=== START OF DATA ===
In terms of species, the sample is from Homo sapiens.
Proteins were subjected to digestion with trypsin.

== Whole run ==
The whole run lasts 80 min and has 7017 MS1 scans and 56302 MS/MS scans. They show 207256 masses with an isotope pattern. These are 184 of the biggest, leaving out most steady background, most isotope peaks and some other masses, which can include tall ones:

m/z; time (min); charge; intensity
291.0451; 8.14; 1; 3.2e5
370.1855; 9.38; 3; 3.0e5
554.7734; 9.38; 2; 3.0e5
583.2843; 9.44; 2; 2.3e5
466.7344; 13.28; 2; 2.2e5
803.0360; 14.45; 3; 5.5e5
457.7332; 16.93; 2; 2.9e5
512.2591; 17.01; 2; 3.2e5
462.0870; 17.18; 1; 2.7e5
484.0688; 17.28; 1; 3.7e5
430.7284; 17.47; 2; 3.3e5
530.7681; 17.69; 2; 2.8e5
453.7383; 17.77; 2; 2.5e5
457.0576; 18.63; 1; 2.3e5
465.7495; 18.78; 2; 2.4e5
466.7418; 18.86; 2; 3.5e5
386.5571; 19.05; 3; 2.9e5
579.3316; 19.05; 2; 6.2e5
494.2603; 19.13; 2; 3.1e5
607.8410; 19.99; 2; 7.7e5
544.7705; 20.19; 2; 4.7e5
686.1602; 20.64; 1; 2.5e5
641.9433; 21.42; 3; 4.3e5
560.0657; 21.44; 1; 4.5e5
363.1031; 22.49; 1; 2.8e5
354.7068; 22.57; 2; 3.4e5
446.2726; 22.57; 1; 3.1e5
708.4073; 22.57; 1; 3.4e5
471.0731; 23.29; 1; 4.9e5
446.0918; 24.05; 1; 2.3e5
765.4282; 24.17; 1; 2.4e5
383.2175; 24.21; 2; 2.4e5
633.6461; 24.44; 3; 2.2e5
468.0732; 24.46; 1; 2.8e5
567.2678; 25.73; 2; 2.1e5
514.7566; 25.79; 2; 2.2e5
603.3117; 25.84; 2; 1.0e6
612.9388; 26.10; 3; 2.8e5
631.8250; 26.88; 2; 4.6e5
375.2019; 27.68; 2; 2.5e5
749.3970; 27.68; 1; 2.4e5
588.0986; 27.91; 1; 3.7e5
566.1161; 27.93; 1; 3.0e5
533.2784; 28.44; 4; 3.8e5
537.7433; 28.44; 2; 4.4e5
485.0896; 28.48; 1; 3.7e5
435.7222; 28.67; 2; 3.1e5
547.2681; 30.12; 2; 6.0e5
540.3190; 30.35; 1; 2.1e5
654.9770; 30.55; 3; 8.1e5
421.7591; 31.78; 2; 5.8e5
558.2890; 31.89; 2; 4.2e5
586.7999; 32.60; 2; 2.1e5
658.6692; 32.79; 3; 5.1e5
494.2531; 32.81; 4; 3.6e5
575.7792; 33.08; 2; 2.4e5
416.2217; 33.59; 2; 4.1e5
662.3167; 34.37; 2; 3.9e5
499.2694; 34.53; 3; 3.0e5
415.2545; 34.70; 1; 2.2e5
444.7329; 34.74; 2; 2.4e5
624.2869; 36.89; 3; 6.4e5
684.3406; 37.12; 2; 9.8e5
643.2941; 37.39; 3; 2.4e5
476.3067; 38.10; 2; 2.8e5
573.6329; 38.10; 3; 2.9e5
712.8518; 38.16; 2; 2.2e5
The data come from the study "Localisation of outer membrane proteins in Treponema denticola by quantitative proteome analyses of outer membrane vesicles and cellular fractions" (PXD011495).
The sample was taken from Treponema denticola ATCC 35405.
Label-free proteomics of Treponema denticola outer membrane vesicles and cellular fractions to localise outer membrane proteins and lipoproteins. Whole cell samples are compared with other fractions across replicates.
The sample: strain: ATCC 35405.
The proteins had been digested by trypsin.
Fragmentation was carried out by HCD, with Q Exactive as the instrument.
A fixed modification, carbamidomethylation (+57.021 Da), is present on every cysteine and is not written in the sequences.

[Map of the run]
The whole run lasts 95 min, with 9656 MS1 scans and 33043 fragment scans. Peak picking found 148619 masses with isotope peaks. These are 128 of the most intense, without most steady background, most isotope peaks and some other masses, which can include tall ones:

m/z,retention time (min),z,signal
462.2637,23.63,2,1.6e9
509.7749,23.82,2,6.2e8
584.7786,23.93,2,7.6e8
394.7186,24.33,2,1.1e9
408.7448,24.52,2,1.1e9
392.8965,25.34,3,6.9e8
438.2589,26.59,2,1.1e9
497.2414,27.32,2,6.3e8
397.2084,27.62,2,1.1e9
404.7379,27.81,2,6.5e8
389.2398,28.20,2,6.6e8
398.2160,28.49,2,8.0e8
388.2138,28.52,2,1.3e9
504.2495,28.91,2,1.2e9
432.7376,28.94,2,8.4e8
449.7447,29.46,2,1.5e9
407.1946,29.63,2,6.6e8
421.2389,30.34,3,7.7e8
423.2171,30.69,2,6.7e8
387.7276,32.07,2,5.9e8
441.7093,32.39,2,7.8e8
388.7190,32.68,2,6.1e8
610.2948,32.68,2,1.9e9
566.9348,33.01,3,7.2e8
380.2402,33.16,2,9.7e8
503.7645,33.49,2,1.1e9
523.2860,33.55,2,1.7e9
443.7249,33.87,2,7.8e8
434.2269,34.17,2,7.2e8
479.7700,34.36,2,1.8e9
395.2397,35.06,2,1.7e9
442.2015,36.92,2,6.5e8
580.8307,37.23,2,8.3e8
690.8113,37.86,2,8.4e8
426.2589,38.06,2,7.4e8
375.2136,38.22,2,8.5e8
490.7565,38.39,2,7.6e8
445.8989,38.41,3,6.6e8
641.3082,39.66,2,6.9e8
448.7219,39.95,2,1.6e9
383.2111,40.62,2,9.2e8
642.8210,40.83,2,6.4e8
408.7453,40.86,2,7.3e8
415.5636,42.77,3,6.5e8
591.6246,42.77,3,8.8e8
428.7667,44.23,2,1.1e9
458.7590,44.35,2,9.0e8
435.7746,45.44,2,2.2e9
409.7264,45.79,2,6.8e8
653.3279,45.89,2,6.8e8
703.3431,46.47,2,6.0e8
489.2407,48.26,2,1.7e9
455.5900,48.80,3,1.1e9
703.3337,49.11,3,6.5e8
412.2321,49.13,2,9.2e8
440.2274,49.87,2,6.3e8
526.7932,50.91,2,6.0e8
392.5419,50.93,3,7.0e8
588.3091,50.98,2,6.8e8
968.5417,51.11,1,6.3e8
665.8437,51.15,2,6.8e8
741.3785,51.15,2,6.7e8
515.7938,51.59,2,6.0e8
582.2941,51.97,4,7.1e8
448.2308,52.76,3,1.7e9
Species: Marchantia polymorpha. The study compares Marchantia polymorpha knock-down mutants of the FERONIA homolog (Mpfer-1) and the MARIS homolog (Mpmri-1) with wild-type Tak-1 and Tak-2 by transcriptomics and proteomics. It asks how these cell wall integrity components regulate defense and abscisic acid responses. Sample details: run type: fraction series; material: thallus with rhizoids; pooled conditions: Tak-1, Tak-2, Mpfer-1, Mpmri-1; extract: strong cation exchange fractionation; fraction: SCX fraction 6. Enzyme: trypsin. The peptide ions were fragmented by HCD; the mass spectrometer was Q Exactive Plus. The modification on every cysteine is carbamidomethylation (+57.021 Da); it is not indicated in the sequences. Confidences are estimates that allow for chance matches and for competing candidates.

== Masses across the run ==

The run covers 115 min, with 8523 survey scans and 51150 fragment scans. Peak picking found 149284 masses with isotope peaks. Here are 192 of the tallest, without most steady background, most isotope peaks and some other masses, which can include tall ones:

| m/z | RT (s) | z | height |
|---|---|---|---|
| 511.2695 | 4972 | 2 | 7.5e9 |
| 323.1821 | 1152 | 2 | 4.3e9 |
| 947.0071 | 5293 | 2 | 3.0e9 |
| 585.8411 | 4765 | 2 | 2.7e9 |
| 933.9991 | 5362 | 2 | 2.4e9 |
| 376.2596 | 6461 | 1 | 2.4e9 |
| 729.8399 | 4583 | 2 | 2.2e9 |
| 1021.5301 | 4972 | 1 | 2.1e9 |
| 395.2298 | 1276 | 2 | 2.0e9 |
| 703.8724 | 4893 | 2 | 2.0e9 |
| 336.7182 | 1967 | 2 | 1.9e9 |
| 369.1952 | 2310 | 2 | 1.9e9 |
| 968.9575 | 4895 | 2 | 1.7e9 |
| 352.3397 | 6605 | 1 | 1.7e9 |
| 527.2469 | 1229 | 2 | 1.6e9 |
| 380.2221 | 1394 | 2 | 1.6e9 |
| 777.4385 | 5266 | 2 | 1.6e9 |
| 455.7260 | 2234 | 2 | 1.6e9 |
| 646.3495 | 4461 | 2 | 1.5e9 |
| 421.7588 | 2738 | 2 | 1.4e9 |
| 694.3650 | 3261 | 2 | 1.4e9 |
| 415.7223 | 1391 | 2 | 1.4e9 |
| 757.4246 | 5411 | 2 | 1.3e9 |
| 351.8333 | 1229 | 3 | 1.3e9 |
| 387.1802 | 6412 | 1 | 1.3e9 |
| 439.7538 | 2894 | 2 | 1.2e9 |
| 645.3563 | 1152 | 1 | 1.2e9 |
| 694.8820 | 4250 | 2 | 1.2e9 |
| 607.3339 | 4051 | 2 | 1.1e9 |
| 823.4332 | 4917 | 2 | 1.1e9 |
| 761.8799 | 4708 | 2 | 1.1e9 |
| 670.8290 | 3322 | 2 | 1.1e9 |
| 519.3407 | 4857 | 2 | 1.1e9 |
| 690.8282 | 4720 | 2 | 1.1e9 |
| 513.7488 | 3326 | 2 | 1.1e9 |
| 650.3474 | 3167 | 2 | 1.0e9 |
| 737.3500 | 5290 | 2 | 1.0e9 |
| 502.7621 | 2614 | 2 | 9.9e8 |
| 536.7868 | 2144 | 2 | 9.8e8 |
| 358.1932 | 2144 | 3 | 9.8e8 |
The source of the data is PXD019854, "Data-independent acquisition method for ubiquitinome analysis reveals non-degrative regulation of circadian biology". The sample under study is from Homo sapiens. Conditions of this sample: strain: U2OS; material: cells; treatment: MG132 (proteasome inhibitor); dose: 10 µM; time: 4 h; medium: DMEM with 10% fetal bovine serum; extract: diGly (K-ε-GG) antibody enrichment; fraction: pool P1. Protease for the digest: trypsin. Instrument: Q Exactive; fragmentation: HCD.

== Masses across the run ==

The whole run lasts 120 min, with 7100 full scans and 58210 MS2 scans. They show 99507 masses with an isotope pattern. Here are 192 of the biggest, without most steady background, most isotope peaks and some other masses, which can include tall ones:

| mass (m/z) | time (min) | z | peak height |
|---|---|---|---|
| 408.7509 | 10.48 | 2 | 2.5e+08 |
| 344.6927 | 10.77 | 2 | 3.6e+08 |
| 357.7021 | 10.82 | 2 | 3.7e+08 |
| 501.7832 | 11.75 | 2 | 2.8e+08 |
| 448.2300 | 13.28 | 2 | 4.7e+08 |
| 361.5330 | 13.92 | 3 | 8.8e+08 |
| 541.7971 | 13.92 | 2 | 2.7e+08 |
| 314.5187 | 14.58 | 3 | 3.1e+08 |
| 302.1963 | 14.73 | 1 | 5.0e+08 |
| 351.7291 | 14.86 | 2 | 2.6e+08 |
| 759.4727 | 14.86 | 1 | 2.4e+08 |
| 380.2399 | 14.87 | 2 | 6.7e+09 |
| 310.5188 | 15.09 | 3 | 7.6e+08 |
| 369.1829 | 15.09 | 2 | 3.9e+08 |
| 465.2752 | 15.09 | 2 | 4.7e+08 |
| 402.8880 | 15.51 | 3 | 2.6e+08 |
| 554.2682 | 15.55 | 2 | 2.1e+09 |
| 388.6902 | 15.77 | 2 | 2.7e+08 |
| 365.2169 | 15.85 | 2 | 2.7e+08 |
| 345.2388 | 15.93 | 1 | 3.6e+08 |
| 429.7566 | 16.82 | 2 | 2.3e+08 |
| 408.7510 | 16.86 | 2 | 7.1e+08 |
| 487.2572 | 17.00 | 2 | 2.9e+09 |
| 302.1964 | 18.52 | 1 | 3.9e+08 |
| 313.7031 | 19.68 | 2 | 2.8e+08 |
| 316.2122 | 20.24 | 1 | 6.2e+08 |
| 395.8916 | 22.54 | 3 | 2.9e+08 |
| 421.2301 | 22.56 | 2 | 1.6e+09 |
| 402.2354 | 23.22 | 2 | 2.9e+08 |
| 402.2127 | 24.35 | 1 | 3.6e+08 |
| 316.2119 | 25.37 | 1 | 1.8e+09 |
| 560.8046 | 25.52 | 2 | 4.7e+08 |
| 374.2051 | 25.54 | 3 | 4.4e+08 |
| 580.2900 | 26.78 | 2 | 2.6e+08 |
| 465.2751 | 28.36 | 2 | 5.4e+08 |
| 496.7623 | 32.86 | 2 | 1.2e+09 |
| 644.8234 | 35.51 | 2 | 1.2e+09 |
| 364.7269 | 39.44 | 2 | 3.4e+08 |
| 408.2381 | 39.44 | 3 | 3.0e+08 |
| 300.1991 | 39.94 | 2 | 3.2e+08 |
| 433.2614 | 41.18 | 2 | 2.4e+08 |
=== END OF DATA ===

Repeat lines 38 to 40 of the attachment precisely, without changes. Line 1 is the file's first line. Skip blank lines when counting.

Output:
633.6461; 24.44; 3; 2.2e5
468.0732; 24.46; 1; 2.8e5
567.2678; 25.73; 2; 2.1e5